It’s Both! Your (Habitual) Dichotomous Thinking is Killing You

“Take away the paradox from the thinker and you have a professor.” ~Soren Kirkegaard


by: Martin Grunburg

Professors are great;  the world certainly needs them. However, if there is one thing we know about professors (and this, I believe, is what our buddy Kierkegaard is getting at), it’s that they love to label things — to put them into a box. This, more often than not, creates dichotomous (black-and-white) thinking.

Technically, your dichotomous thinking is probably not killing you, but I can almost certainly guarantee it’s making your life tougher than it has to be.

In our personal quest to seek answers — any answer, “THE ANSWER” — we look to books, podcasts, seminars, workshops, consultants, or highly paid “gurus” to show us “THE Way.” This can often provide value, as modelling/repeating someone’s proven behavior, strategies and tactics is likely to increase your efficiency.

“You can’t step into the same river twice.”


While participating in an open exchange with a group of entrepreneurs the other day, one of them said to another, “You must know what the customer wants!” very emphatically. Everyone shook their head in agreement. This was THE answer! It appeared to be unanimous.

Or, was it?

Later, another very smart entrepreneur advised, “the key is to be sure to focus on the small things. You’ve got to take care of the little things!” Everyone shook their head. This was THE WAY!

Or, was it?

Years earlier, I recall another entrepreneur sharing his “key” as he explained the reasoning behind his “successful” marriage: “I never settled — I realized that never settling is the answer.” He was recounting the reason his relationship was so fulfilling and successful. I can remember writing that down, “never settle.”

Today he is divorced.

“A good traveler has no fixed plans, and is not intent on arriving.” ~Lao Tzu


Once again, life serves up a very special paradox. We believe it is right to have goals and ideals and strive for them (and I believe it is); however, at the same time it is paramount that we remain flexible in our approach, ever-adapting. What’s become even more evident is that the more we fix our agenda, the more likely we are to encounter friction.

So, for instance, the idea that “you must find out what the customer wants” sounds great. However, Henry Ford once said, “If I had asked people what they wanted, they would have said faster horses.” Further, Steve Jobs — who referenced Hank’s quote often — would say as he spoke about the iPad, “Customers don’t know what they want until we’ve shown them.”

Linear thinking (too much of it) not only creates friction, but is likely to create a great deal of frustration (which further taxes your energy). Just think about “Facebook Guy” who posts countless times demanding everyone support his position. “This is the ONLY way any rational, semi-intelligent person can view this,” he might write. Then, he may wonder why there is a single like.

It is the recognition of multiple paths, multiple viewpoints and paradigms, that leads to freedom — even enlightenment.

For instance, you must know what the customer wants AND you must trust and move to according to your own intuition.

You must pay attention to the little things AND you must have a long-term perspective.

You must never settle AND you must, most definitely, on occasion settle.

There are no accidents AND there are, in fact, many accidents.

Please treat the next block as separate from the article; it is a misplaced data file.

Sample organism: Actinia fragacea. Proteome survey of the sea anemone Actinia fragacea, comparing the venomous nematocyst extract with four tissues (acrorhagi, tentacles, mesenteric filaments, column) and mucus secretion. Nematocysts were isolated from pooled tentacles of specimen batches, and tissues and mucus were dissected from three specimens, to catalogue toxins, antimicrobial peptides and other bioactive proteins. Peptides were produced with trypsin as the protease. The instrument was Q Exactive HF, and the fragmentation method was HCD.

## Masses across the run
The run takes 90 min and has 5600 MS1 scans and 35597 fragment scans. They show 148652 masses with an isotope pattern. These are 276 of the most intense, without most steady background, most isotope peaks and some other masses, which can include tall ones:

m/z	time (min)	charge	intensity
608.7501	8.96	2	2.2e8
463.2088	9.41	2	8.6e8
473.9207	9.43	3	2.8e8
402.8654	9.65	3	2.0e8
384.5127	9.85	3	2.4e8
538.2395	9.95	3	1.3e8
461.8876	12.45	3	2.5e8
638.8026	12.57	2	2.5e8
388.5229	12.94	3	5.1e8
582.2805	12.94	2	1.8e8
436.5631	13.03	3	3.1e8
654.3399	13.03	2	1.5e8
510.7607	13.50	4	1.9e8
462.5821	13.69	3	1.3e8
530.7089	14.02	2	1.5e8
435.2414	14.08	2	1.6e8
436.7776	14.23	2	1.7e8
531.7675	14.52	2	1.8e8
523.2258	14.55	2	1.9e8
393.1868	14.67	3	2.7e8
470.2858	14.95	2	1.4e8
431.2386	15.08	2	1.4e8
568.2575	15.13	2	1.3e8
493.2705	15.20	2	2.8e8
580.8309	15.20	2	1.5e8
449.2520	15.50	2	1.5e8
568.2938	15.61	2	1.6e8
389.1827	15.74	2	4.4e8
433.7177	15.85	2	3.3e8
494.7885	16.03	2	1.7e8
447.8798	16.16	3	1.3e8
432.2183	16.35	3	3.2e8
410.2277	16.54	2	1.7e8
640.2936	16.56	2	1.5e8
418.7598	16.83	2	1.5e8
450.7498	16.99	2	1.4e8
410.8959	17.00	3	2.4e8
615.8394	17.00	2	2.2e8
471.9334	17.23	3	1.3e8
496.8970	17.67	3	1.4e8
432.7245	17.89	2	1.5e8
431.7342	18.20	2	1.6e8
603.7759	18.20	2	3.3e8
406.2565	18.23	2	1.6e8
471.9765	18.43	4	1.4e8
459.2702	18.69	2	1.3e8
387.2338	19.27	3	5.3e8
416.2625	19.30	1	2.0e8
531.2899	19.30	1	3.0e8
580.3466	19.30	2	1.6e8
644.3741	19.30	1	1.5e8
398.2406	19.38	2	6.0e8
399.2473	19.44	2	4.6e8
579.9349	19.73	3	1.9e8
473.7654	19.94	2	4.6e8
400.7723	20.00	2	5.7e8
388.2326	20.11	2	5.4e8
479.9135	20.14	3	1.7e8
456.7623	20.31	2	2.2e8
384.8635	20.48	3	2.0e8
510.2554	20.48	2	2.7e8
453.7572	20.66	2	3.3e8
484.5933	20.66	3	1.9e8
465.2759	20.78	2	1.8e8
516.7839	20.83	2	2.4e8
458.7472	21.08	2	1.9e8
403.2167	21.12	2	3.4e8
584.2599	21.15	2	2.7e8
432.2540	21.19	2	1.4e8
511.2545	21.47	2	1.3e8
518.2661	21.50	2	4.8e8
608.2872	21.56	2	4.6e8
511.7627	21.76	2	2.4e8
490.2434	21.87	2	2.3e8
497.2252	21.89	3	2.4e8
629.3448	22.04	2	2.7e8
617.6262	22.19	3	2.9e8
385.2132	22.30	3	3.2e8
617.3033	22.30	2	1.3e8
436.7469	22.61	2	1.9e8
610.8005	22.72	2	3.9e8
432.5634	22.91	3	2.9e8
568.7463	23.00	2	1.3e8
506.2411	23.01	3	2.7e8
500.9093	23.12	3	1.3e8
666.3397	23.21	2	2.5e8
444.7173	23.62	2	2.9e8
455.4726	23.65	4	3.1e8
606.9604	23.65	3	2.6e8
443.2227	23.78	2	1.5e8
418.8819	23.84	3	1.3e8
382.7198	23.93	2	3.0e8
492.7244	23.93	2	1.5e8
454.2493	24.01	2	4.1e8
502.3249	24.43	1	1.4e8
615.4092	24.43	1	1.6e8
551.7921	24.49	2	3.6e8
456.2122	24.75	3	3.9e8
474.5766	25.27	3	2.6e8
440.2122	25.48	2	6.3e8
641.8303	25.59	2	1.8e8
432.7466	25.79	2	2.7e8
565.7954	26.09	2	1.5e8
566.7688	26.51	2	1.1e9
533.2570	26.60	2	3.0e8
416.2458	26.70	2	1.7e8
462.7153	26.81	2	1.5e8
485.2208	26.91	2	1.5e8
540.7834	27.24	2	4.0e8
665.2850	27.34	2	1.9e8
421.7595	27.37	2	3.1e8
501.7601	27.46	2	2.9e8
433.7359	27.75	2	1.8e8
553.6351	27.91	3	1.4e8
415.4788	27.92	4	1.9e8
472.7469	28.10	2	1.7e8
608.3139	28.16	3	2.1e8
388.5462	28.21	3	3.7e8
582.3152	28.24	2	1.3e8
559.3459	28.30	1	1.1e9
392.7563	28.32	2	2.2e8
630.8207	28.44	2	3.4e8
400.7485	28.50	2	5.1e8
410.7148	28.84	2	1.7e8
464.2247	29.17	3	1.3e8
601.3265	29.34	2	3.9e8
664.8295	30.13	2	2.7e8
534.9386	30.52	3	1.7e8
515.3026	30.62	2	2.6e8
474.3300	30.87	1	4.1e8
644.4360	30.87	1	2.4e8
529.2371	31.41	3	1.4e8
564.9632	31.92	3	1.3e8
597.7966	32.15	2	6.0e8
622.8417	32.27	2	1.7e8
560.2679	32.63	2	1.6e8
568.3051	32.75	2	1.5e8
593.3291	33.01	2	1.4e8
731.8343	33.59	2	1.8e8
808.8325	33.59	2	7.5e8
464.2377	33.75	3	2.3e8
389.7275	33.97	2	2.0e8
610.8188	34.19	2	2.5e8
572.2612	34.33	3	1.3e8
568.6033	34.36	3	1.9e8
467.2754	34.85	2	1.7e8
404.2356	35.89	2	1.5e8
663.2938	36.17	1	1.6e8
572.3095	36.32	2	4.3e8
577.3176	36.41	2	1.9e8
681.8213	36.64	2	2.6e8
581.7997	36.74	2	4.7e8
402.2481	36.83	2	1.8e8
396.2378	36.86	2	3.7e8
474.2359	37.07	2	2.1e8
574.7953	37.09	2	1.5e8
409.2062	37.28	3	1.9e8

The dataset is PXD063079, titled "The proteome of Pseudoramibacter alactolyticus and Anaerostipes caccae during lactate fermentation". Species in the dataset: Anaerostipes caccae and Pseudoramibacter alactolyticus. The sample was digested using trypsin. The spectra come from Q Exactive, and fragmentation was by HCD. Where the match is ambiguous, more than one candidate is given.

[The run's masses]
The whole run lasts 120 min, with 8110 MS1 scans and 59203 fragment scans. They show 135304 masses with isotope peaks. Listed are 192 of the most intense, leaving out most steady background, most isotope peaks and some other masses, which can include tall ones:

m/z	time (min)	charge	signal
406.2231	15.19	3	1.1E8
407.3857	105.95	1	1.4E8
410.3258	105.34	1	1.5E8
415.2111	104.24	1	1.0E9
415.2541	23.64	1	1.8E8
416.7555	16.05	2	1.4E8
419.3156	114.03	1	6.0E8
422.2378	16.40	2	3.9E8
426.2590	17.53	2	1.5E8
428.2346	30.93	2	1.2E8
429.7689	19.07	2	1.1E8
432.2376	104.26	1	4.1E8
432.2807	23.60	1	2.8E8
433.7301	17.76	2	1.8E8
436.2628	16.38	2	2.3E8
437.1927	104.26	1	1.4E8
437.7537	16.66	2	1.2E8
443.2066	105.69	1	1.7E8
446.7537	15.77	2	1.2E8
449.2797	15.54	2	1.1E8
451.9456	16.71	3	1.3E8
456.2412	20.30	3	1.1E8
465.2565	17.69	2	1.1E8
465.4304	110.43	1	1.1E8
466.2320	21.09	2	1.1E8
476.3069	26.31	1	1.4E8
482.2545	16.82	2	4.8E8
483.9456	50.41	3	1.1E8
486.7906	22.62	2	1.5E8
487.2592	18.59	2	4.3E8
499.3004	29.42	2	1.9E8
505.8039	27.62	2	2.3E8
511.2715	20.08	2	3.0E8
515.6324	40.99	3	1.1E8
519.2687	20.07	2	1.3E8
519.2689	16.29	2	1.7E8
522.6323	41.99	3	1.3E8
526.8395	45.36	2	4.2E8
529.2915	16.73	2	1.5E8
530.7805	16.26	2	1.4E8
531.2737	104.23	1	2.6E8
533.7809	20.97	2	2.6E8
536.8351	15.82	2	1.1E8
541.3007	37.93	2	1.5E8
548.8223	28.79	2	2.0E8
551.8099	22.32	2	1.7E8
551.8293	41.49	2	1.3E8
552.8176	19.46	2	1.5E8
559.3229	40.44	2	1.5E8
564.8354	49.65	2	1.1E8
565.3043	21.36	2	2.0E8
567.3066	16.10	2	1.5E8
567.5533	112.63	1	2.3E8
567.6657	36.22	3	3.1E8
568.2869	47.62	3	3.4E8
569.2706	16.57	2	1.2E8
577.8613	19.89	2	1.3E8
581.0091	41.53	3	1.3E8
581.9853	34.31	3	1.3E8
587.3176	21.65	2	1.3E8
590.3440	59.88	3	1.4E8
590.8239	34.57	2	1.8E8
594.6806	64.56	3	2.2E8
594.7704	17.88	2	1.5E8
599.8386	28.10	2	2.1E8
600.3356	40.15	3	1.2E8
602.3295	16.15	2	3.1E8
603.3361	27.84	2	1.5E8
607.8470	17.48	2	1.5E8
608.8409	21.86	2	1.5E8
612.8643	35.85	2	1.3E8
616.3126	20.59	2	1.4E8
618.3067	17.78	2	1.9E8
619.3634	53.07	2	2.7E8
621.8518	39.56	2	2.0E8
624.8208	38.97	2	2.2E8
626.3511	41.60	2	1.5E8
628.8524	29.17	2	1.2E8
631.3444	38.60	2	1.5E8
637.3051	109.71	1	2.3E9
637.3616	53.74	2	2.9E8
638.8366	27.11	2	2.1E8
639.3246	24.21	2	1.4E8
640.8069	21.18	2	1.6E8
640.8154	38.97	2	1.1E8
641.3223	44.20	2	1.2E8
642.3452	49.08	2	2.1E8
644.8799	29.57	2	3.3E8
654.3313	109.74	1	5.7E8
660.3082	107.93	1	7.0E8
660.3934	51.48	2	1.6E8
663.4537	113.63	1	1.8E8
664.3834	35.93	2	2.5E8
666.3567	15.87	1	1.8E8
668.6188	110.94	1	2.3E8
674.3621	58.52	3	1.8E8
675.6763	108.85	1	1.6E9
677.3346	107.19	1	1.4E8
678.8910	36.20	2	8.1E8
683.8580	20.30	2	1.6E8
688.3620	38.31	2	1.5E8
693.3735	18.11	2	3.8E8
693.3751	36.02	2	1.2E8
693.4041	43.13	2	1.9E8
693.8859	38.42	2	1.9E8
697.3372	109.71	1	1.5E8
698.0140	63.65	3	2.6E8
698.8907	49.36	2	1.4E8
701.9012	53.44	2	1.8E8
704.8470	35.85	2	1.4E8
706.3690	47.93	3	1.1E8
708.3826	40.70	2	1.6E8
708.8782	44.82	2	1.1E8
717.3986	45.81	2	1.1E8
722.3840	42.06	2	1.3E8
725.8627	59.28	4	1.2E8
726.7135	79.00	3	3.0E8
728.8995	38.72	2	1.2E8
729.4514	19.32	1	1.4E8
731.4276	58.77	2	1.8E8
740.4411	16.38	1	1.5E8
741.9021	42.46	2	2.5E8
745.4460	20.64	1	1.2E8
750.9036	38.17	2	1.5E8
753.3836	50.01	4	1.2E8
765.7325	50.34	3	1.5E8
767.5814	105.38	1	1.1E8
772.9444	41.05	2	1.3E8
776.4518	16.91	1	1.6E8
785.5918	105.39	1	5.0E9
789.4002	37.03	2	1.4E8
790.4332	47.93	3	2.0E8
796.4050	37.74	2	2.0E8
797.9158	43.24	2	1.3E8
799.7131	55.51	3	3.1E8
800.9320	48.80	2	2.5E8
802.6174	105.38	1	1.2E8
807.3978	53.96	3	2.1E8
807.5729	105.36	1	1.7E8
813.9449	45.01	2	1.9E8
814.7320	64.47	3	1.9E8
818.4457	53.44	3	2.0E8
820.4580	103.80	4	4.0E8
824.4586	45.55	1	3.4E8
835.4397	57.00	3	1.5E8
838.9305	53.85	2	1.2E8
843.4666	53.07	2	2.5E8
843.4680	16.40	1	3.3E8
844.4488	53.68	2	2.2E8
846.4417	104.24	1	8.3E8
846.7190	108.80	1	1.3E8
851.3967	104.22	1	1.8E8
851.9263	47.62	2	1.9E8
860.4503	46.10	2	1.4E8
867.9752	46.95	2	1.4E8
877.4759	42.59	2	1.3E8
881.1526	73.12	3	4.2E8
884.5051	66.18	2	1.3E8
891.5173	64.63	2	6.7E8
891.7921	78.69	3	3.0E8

How about a few more?

You can be wealthy AND you can be happy.

You can be relaxed AND you can be focused.

You must create your future AND, don’t worry, the future will happen.

You must plan AND you must act.

You must go slow AND you must go fast.

You must be mindful AND you must be mindless (which is indicative of peak performance or, “flow).

You must rest AND you must hustle.

You must have goals AND you must work on those habits that will support those goals. It is your goals that give you intentionality and provide purpose and meaning to your habits.

Without illusion there can be no enlightenment


Over the last 20 or so years, I have learned a great deal from observing water (good ol’ H2O), and, as the great saying goes, “Never does nature say one thing and wisdom another.” Consider water for a moment, which is a highly efficient natural substance.

[This is probably a good time to remind everyone that humans are made up of approximately 60% water.]

Never is water fixated on a path, yet it seems always to arrive effortlessly. As far as I can tell it has no agenda and remains formless, shapeless and soft. If it is ever frozen, water becomes rigid and hard and, if it gets too hot, it simply evaporates into thin air.

Water, in many ways, is a symbol for both Taoism and Zen. Interestingly enough, Tao translates effectively to “The Way.” One of the underlying principles of both Taoism and Zen that is paramount to enlightenment and “The Way” is this recognition of oneness. This idea that when you look beyond all the labels, all the separation, all the dichotomies you ultimately find unity — oneness.

There are truly two sides to every coin, yin and yang, and it is the two sides that make up the “suchness” and the oneness. Even our minds are dichotomous in nature (subconscious and conscious), yet, of course there is only one “mind.”

Interestingly, habit resides and operates within the unconscious mind, yet to craft a habit we must utilize our conscious mind. This is indicative of one of the highest forms of mastery of the human condition: the idea that you can (and should) conscientiously and intentionally craft habits (mindless acts) that will serve your goals unconsciously. This, my friends, is one of the great distinctions between humans and all other creatures.

 

 

 

 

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